The underground economy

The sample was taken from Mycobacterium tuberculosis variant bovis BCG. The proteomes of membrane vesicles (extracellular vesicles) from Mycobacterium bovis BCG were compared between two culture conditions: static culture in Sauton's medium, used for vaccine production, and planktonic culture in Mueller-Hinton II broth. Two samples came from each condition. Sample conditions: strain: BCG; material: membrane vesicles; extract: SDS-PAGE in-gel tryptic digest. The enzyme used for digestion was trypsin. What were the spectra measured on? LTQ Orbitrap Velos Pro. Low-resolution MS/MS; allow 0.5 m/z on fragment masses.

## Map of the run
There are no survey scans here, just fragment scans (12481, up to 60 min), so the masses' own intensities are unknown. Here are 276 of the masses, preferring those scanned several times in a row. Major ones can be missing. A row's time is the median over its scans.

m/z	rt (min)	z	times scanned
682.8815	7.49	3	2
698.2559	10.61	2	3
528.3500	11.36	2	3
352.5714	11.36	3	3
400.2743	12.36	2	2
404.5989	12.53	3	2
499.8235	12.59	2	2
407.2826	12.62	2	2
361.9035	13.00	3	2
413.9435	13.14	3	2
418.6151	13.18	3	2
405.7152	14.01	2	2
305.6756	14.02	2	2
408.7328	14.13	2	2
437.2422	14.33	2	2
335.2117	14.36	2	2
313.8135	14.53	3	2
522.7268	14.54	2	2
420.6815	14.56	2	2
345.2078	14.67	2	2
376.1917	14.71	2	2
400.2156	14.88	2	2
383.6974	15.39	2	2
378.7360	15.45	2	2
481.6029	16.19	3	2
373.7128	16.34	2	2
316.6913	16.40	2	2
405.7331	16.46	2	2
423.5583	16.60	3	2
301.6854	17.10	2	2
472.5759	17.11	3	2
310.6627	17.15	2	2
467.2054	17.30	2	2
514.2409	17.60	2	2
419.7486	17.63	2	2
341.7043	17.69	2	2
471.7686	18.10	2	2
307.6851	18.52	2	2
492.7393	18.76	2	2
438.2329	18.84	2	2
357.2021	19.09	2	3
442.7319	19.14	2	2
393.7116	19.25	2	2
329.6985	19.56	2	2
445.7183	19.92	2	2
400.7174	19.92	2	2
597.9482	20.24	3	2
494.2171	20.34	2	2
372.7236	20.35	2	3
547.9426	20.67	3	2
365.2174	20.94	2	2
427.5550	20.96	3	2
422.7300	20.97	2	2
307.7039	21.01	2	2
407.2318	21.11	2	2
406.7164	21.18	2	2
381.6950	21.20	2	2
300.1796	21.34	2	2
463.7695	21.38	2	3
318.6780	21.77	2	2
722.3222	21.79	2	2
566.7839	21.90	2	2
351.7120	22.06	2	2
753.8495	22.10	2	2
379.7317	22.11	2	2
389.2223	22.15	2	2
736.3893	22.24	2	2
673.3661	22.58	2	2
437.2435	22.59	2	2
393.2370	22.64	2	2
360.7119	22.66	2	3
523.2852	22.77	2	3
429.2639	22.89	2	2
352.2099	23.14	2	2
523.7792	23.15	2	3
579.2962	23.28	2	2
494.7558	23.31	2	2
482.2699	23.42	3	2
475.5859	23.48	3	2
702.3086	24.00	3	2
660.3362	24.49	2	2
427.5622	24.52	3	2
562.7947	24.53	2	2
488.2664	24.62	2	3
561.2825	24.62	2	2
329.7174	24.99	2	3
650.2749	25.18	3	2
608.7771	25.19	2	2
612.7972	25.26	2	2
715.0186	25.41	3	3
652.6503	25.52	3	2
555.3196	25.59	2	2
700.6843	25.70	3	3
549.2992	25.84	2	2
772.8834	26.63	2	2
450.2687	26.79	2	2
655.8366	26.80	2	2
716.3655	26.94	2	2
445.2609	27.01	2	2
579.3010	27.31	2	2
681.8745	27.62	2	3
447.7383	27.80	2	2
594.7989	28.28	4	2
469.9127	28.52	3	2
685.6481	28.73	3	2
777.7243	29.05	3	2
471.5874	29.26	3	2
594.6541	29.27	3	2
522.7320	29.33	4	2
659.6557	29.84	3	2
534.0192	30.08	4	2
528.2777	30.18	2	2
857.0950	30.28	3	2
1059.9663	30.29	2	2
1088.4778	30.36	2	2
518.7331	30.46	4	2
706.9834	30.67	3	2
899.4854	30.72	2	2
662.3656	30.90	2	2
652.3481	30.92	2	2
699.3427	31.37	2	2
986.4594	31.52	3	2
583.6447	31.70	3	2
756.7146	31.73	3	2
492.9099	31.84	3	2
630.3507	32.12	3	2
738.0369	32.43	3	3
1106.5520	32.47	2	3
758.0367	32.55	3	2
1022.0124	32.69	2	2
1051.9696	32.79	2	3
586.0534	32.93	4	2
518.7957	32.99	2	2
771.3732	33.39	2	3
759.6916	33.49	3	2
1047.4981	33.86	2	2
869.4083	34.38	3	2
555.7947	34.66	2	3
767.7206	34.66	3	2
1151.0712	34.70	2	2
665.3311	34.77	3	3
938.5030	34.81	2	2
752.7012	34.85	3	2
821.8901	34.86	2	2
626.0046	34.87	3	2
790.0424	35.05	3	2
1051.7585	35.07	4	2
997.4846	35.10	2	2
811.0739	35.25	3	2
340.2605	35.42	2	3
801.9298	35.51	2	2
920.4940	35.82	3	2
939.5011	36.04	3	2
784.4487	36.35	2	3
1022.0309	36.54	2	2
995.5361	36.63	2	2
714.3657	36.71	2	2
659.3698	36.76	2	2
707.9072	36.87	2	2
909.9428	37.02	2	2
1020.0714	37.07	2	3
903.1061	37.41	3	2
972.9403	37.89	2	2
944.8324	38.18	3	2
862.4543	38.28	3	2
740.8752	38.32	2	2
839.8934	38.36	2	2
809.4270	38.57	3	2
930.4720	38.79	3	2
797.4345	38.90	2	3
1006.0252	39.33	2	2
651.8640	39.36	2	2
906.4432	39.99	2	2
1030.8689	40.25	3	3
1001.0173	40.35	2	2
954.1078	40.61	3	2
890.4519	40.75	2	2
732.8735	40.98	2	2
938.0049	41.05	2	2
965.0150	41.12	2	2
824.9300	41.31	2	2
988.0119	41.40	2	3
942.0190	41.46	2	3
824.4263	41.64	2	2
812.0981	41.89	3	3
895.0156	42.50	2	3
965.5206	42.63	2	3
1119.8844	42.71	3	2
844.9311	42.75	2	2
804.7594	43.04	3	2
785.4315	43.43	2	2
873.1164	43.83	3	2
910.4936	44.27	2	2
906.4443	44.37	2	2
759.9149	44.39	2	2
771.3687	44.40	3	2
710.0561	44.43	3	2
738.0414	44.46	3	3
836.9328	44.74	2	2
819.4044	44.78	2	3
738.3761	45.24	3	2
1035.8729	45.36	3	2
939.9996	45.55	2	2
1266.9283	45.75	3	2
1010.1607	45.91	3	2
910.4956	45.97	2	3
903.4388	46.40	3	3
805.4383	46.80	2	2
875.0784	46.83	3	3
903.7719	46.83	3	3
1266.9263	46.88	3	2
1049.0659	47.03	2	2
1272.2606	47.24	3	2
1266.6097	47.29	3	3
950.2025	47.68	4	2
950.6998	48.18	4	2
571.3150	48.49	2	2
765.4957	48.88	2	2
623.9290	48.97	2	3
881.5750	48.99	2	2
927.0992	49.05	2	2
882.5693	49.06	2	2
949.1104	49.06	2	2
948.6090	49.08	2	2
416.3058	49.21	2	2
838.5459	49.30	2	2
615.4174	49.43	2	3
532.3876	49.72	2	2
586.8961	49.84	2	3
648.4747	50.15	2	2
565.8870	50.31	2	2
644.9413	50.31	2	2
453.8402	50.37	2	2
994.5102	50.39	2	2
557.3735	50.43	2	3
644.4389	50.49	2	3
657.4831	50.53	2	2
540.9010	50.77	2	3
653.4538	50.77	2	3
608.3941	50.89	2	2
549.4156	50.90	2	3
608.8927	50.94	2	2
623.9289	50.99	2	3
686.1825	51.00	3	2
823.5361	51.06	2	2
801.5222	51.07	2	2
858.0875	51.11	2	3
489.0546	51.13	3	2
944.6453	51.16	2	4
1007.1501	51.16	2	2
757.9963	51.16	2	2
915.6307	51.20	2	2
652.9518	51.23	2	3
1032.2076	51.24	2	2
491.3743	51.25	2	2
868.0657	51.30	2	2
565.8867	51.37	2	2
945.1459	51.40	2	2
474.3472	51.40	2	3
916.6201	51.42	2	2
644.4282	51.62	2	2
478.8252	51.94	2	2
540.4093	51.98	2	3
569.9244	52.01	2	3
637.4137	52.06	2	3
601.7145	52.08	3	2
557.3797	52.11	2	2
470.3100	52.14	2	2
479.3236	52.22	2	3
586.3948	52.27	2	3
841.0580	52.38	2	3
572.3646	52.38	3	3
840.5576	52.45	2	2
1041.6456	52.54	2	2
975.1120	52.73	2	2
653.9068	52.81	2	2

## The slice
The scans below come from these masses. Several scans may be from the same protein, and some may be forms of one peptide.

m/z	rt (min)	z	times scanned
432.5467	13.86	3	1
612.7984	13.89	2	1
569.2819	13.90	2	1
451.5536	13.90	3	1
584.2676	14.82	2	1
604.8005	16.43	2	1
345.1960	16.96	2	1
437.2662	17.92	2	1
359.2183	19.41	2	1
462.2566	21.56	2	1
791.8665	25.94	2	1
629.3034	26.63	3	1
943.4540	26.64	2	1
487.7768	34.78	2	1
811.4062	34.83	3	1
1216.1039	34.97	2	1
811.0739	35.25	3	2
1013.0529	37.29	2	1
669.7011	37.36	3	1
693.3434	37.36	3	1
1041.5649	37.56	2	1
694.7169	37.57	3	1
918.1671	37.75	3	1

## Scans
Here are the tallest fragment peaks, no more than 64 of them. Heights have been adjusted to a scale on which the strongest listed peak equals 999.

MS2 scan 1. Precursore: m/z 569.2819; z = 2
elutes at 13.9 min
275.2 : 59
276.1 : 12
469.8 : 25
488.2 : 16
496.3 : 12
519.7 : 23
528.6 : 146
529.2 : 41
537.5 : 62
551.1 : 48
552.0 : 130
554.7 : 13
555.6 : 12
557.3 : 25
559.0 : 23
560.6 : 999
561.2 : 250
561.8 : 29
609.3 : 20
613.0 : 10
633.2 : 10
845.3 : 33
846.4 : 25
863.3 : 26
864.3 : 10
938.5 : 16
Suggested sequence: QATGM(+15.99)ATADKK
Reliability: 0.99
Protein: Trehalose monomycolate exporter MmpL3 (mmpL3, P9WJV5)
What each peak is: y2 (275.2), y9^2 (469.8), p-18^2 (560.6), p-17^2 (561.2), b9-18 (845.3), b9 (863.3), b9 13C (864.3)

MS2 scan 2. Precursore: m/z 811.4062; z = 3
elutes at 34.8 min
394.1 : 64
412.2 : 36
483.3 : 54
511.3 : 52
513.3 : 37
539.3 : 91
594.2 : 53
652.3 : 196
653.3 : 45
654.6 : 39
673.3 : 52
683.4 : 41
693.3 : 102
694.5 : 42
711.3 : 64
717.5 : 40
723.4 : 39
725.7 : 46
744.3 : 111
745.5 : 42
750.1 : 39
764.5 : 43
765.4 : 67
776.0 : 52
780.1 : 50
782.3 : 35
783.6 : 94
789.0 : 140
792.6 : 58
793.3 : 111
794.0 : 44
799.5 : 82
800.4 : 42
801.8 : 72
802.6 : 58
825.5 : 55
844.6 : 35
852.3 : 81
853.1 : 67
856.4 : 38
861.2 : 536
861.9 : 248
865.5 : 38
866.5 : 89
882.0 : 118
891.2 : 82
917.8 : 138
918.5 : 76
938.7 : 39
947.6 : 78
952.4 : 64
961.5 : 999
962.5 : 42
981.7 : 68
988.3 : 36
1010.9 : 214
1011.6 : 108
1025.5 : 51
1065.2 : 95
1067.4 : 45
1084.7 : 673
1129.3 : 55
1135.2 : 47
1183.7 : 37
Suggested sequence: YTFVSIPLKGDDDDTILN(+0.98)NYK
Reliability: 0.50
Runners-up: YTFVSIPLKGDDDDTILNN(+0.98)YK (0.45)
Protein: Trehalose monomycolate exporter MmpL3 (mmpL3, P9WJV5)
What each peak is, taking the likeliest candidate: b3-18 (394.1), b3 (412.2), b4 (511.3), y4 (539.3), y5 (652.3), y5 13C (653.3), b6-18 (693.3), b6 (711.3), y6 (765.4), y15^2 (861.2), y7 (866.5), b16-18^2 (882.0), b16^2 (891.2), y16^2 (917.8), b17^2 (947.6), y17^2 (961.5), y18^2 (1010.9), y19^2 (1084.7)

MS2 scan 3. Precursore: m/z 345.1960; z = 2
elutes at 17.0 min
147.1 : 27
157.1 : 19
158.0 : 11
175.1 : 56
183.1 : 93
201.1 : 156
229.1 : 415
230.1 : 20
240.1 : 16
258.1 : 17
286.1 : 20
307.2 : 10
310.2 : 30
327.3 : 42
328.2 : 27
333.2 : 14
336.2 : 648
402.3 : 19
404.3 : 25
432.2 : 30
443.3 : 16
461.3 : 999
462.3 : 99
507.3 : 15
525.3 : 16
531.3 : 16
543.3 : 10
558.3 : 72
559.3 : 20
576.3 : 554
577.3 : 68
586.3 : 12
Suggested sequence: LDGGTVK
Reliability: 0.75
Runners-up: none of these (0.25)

I read with interest a href="http://www.newgeography.com/content/00428-in-ethnic-enclaves-the-us-economy-thrives"an article entitled,/a emIn Ethnic Enclaves, The U.S. Economy Thrives /em(Hat tip: a href="http://nalert.blogspot.com/2008/11/in-ethnic-enclaves-us-economy-thrives.html"Newsalert/a):br /br /blockquoteDr. Alethea Hsu has a strange-seeming prescription for terrible times: She is opening a new shopping center on Saturday. In addition, more amazingly, the 114,000 square foot Irvine, Calif., retail complex, the third for the Taiwan native's Diamond Development Group, is just about fully leased.br /br /How can this be in the midst of a consumer crack-up, with credit card defaults and big players like General Growth struggling for their existence? The answer is simple: Hsu's mostly Asian customers – Korean, Chinese, Taiwanese, Japanese – still have cash. "These are people who have savings and money to spend," she explains. "Asians in Orange County are mostly professionals and don't have the subprime business...."br /br /The center, reconstructed from a failing old mainstream mall purchased in 2005, is now roughly 90% occupied. "We are doing so well that we are expanding the mercado," Legaspi says, referring to the thriving centers dominated by very small businesses run from attached stalls that are a popular feature of many Latino-themed centers. "It's all cash economy. They pay their bills with cash. The banks and credit card companies are not involved. It's true capitalism, and it works."br /br /Latino shoppers, he suggests, also have been less impacted by the stock market collapse than other consumers. After all, relatively few, particularly immigrants, have large investments on Wall Street. In addition, even if they have lost their jobs, particularly in construction, Legaspi adds, strongthey tend to pick up other employment, even at lower wages, often in the underground economy. "They get paid in cash, and they pay in cash" /strong [my emphasis]. /blockquote br /br /My initial thought about the article was that I like that the "ethnic enclaves" are said to be "true capitalism" that works but when I got to the part about Latino immigrants going into an all cash economy as a result of the "underground economy," I must say, I was a bit puzzled. Afterall, this would imply that they are paying no taxes--not even payroll taxes--and not filling out income tax forms like the rest of us. Isn't this illegal, hence the name "underground economy?" They play by one set of rules, the rest of us another? br /br /Mike Huckabee, in a href="http://www.pjtv.com/?cmd=videovideo-id=824video-title=C2.0_What_does_Huckabee_really_think_about_Libertarians_%3F_series-name=1_Pajamas_TV"our interview with him for PJTV /adiscussed how a href="http://www.amazon.com/gp/product/0060875496?ie=UTF8tag=wwwviolentkicomlinkCode=as2camp=1789creative=9325creativeASIN=0060875496"the fair tax/aimg src="http://www.assoc-amazon.com/e/ir?t=wwwviolentkicoml=as2o=1a=0060875496" width="1" height="1" border="0" alt="" style="border:none !important; margin:0px !important;" / would be more fair since those in the underground economy would pay taxes on what they bought. This seems like a good idea to me. I wonder how big the underground economy is? I thought about this the other day after overhearing a conversation at the hair salon. br /br /One of the customers having her hair done was talking about how flush in cash she was because of her new job. "I'm making a lot," she stated to the hair sylist, "it's all under the table, of course." "That's the best way," replied the sylist. Is this really fair to the other Americans who pay their fair share of taxes? I don't think so, do you?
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